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Why no meeting or suspension for Steve Downie was the wrong decision by the NHL


Oct 10, 2013


As Roman Josi remains out indefinitely with a concussion, did the NHL get the call right by deciding not to have a hearing or to suspend Avalanche forward Steve Downie? Based on a frame-by-frame breakdown of video evidence, one would be inclined to believe otherwise.

This evening, Brendan Shanahan of the NHL’s Department of Player Safety handed down a three-game suspension to San Jose Sharks defenseman Brad Stuart for an illegal check to the head of New York Rangers forward Rick Nash. At the time of the incident during the game on Tuesday night, Stuart was given a two minute minor for elbowing. The following morning, the NHL announced that Stuart would have a hearing with Shanahan and the Department of Player Safety that day in response to the hit.

While Stuart’s hit on Nash was deemed an illegal check to the head by Shanahan, Stuart had only one previous suspension in his current 15 year career in the NHL: a stick infraction during the 2000-2001 season. Stuart’s suspension video, in it’s entirety, can be viewed below:

Before fully dissecting the Downie/Josi hit, flash backward seven months. On March 3rd, Harry Zolnierczyk was suspended four games for a hit that showed quite a resemblance to the hit that Steve Downie laid on Roman Josi. While Zolnierczyk’s skates left the ice milliseconds prior to hit, Brendan Shanahan noted that the key points for the suspension were: “This was charging; Lundin suffered a serious injury because of the hit; Zolnierczyk has not been fined or suspended previously in his 43 game NHL career”.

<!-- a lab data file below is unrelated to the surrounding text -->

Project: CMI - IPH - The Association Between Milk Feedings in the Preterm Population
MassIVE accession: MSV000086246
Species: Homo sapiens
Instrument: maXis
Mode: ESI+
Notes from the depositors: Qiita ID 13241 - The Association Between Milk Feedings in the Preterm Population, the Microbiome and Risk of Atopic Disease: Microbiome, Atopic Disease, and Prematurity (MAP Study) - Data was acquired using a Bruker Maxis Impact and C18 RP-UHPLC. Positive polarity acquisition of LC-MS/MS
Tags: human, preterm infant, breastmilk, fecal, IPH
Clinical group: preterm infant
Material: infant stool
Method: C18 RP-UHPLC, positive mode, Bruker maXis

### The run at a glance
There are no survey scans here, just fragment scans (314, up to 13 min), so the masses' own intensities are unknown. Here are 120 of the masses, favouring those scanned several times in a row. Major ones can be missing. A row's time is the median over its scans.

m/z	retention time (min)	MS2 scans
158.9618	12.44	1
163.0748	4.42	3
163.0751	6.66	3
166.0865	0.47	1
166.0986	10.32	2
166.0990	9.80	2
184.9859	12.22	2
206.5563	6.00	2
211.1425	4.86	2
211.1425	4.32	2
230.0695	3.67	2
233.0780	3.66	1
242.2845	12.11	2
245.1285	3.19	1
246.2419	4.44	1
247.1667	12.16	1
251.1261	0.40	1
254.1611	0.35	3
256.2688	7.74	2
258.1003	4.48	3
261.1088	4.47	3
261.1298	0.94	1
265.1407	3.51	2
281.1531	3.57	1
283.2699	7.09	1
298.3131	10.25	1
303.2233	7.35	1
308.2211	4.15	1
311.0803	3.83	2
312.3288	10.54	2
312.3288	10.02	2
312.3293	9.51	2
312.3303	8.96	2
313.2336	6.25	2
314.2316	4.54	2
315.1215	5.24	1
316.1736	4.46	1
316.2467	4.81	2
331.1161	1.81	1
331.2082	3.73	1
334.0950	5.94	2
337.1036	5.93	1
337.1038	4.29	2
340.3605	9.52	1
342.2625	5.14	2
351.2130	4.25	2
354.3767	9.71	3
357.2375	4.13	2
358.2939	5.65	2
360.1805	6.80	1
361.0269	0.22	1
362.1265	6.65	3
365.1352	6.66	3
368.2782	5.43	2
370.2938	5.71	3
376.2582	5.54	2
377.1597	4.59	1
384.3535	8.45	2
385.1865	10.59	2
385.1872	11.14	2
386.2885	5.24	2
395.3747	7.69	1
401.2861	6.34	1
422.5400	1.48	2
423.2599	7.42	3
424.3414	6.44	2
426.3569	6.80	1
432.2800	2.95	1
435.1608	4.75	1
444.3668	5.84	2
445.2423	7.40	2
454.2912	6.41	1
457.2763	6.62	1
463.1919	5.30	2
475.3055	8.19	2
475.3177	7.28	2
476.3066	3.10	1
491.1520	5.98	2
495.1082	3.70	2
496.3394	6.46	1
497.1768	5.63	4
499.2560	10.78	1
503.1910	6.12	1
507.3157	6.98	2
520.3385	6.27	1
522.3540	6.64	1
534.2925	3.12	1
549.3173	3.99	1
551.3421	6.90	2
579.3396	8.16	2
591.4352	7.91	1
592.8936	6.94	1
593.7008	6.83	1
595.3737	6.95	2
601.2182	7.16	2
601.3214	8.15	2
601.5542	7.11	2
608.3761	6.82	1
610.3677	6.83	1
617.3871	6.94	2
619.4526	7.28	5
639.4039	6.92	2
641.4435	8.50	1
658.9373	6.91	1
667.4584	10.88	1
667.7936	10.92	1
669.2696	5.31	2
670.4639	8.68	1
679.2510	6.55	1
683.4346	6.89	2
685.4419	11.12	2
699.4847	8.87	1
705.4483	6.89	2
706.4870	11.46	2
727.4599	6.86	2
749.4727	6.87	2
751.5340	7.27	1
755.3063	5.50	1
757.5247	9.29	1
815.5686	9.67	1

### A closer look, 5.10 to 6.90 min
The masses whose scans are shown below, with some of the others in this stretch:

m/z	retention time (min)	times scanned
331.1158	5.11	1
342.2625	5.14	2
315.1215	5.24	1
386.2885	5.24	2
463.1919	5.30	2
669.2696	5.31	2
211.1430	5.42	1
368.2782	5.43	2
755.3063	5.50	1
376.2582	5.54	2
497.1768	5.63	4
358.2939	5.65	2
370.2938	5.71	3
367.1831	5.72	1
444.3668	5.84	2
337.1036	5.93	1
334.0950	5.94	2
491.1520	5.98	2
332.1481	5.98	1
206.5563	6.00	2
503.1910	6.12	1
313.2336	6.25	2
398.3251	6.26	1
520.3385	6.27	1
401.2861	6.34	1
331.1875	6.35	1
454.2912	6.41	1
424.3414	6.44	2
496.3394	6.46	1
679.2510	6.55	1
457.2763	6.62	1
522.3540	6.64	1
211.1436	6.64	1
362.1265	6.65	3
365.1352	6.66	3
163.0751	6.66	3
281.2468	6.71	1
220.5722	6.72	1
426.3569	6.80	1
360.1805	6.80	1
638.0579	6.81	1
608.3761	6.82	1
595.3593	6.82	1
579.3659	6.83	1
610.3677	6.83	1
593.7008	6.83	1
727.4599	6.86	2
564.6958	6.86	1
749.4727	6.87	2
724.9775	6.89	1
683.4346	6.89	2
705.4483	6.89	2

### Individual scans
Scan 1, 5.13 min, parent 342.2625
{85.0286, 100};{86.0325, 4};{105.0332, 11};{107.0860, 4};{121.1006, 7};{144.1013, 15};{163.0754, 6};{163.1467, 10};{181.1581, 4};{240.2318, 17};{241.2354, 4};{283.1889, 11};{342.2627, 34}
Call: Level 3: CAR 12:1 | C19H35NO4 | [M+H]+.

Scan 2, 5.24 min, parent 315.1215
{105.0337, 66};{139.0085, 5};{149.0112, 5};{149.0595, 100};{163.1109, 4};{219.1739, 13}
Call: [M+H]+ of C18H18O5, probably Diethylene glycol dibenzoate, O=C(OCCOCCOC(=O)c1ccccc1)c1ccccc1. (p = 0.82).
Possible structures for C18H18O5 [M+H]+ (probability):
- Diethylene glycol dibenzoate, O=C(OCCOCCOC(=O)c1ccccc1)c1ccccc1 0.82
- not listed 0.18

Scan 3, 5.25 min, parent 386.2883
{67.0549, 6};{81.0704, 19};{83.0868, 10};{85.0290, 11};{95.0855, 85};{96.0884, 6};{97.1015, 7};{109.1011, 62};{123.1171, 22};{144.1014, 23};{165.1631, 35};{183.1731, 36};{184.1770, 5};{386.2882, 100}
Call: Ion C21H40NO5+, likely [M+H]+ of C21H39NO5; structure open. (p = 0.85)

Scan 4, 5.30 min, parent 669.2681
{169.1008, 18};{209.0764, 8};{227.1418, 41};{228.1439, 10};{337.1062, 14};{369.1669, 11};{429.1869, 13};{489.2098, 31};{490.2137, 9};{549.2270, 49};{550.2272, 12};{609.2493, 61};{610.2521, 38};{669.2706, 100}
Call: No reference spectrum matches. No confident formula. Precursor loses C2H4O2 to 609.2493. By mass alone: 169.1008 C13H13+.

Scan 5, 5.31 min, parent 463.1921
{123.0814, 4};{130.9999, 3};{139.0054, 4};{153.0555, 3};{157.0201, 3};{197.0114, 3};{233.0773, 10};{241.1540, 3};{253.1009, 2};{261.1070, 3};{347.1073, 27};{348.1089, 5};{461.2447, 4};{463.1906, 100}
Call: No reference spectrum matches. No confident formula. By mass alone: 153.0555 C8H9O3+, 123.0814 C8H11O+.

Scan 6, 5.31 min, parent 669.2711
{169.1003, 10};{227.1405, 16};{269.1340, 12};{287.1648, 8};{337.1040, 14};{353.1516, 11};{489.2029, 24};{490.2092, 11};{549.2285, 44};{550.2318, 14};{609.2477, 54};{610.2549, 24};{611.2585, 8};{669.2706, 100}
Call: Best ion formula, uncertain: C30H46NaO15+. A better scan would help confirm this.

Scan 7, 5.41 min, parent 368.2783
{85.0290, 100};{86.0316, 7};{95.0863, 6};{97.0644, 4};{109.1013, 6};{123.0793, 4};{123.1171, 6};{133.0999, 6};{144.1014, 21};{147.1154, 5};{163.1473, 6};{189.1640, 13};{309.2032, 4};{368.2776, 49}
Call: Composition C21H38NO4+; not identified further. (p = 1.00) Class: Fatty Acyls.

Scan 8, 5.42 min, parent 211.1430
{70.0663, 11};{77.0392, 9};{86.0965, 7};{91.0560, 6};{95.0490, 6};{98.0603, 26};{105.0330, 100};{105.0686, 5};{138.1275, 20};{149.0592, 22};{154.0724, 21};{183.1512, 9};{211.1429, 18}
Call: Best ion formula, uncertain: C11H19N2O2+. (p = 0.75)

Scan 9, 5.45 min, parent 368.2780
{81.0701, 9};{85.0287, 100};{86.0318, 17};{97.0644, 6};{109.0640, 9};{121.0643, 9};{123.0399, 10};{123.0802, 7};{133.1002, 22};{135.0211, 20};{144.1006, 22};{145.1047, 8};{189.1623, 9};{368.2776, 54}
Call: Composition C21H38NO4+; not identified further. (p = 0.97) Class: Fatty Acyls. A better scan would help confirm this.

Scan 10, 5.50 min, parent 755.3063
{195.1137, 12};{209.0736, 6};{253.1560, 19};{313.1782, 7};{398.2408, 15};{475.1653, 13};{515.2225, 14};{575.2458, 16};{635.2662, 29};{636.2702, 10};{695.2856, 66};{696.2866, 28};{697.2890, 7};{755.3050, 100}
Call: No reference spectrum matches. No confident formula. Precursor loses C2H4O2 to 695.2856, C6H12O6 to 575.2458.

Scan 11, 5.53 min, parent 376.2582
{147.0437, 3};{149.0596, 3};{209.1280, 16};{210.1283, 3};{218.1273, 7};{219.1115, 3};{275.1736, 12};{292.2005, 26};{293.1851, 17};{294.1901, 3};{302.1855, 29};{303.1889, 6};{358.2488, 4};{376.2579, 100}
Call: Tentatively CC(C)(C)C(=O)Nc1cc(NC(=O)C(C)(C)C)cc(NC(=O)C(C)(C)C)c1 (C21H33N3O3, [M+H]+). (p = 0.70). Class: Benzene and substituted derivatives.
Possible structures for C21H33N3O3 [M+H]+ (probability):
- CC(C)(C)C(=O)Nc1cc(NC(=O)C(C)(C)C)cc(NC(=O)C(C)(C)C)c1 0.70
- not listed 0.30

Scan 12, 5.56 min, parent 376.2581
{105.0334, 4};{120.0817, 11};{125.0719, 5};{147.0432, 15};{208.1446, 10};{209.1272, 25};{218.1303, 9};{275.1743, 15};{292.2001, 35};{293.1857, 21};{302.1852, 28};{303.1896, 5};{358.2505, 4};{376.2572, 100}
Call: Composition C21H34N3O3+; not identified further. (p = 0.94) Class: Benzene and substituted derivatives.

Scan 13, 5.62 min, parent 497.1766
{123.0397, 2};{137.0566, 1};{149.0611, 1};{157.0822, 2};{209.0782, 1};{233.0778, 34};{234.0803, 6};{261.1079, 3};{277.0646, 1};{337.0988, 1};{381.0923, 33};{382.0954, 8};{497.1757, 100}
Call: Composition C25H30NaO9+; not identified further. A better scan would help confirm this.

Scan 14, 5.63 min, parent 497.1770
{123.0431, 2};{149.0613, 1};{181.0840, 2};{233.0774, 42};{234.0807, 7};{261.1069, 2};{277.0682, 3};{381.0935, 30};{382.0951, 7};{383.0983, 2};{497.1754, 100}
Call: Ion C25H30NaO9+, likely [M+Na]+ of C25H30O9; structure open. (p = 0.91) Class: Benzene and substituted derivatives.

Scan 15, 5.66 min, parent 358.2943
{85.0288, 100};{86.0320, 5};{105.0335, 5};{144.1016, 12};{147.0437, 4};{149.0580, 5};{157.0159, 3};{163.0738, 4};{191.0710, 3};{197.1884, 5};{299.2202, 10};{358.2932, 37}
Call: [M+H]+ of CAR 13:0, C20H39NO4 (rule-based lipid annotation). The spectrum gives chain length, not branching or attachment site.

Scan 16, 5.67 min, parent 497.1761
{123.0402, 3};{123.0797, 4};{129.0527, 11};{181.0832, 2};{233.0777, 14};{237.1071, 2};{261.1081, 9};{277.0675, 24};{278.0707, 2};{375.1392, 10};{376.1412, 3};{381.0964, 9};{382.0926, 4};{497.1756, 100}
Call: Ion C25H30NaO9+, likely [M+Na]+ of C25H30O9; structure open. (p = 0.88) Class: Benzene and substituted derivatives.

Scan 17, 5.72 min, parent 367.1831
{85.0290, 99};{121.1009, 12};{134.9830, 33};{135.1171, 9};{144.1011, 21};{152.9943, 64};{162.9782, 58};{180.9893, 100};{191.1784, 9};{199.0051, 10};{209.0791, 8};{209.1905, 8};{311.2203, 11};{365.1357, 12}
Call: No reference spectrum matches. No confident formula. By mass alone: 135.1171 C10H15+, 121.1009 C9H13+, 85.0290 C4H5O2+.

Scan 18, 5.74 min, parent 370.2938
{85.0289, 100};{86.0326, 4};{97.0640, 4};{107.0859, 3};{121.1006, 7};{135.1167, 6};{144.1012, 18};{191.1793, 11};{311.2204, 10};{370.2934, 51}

Zolnierczyk was suspended four games due to an illegal charge to the head, a hit that left Senators defenseman Mike Lundin with a concussion and missing nearly three weeks of regular season games.

The video of his suspension, via the NHL Department of Player Safety, can be viewed below as well:

Neither Zolnierczyk or Stuart, per the words of Brendan Shanahan himself, had an applicable history of suspension or any history at all. Both were suspended, however, a handful of games for their respective hits.

Yet, in the case of Steve Downie, there is an applicable history of suspensions and increasingly borderline hits on opposing players.

Step back six years ago. During preseason action with the Philadelphia Flyers, then-rookie Steve Downie delivered a leaping hit to 13-year veteran and Ottawa Senators forward Dean McAmmond. After a hearing with league disciplinarian Colin Campbell, Downie was suspended for 20 games, nearly a quarter of his first NHL season. That hit can be viewed below:

Nearly three seasons ago, Downie delivered a very similar check to the one he put on Roman Josi to then-Penguins defenseman Ben Lovejoy in the first round of the Eastern Conference Quarterfinals. Downie’s hit would go unsuspended, possibly to the fact that Lovejoy bounced back up moments after the hit and the Penguins scored on the ensuing delayed penalty. That hit can be viewed below:

Then, on Friday night, Steve Downie delivered the following hit to Roman Josi. In the clip via Altitude TV, there are three distinct replays of hit on Josi, from three different angles:

The first angle, a normal television angle, shows Downie’s skates level with the ice in the first frame before he bent his left knee, slowly lifting his skate off the ice in the second frame. In frame three, the skate appears to be off the ice while Downie initiates contact, completing his check in the fourth frame.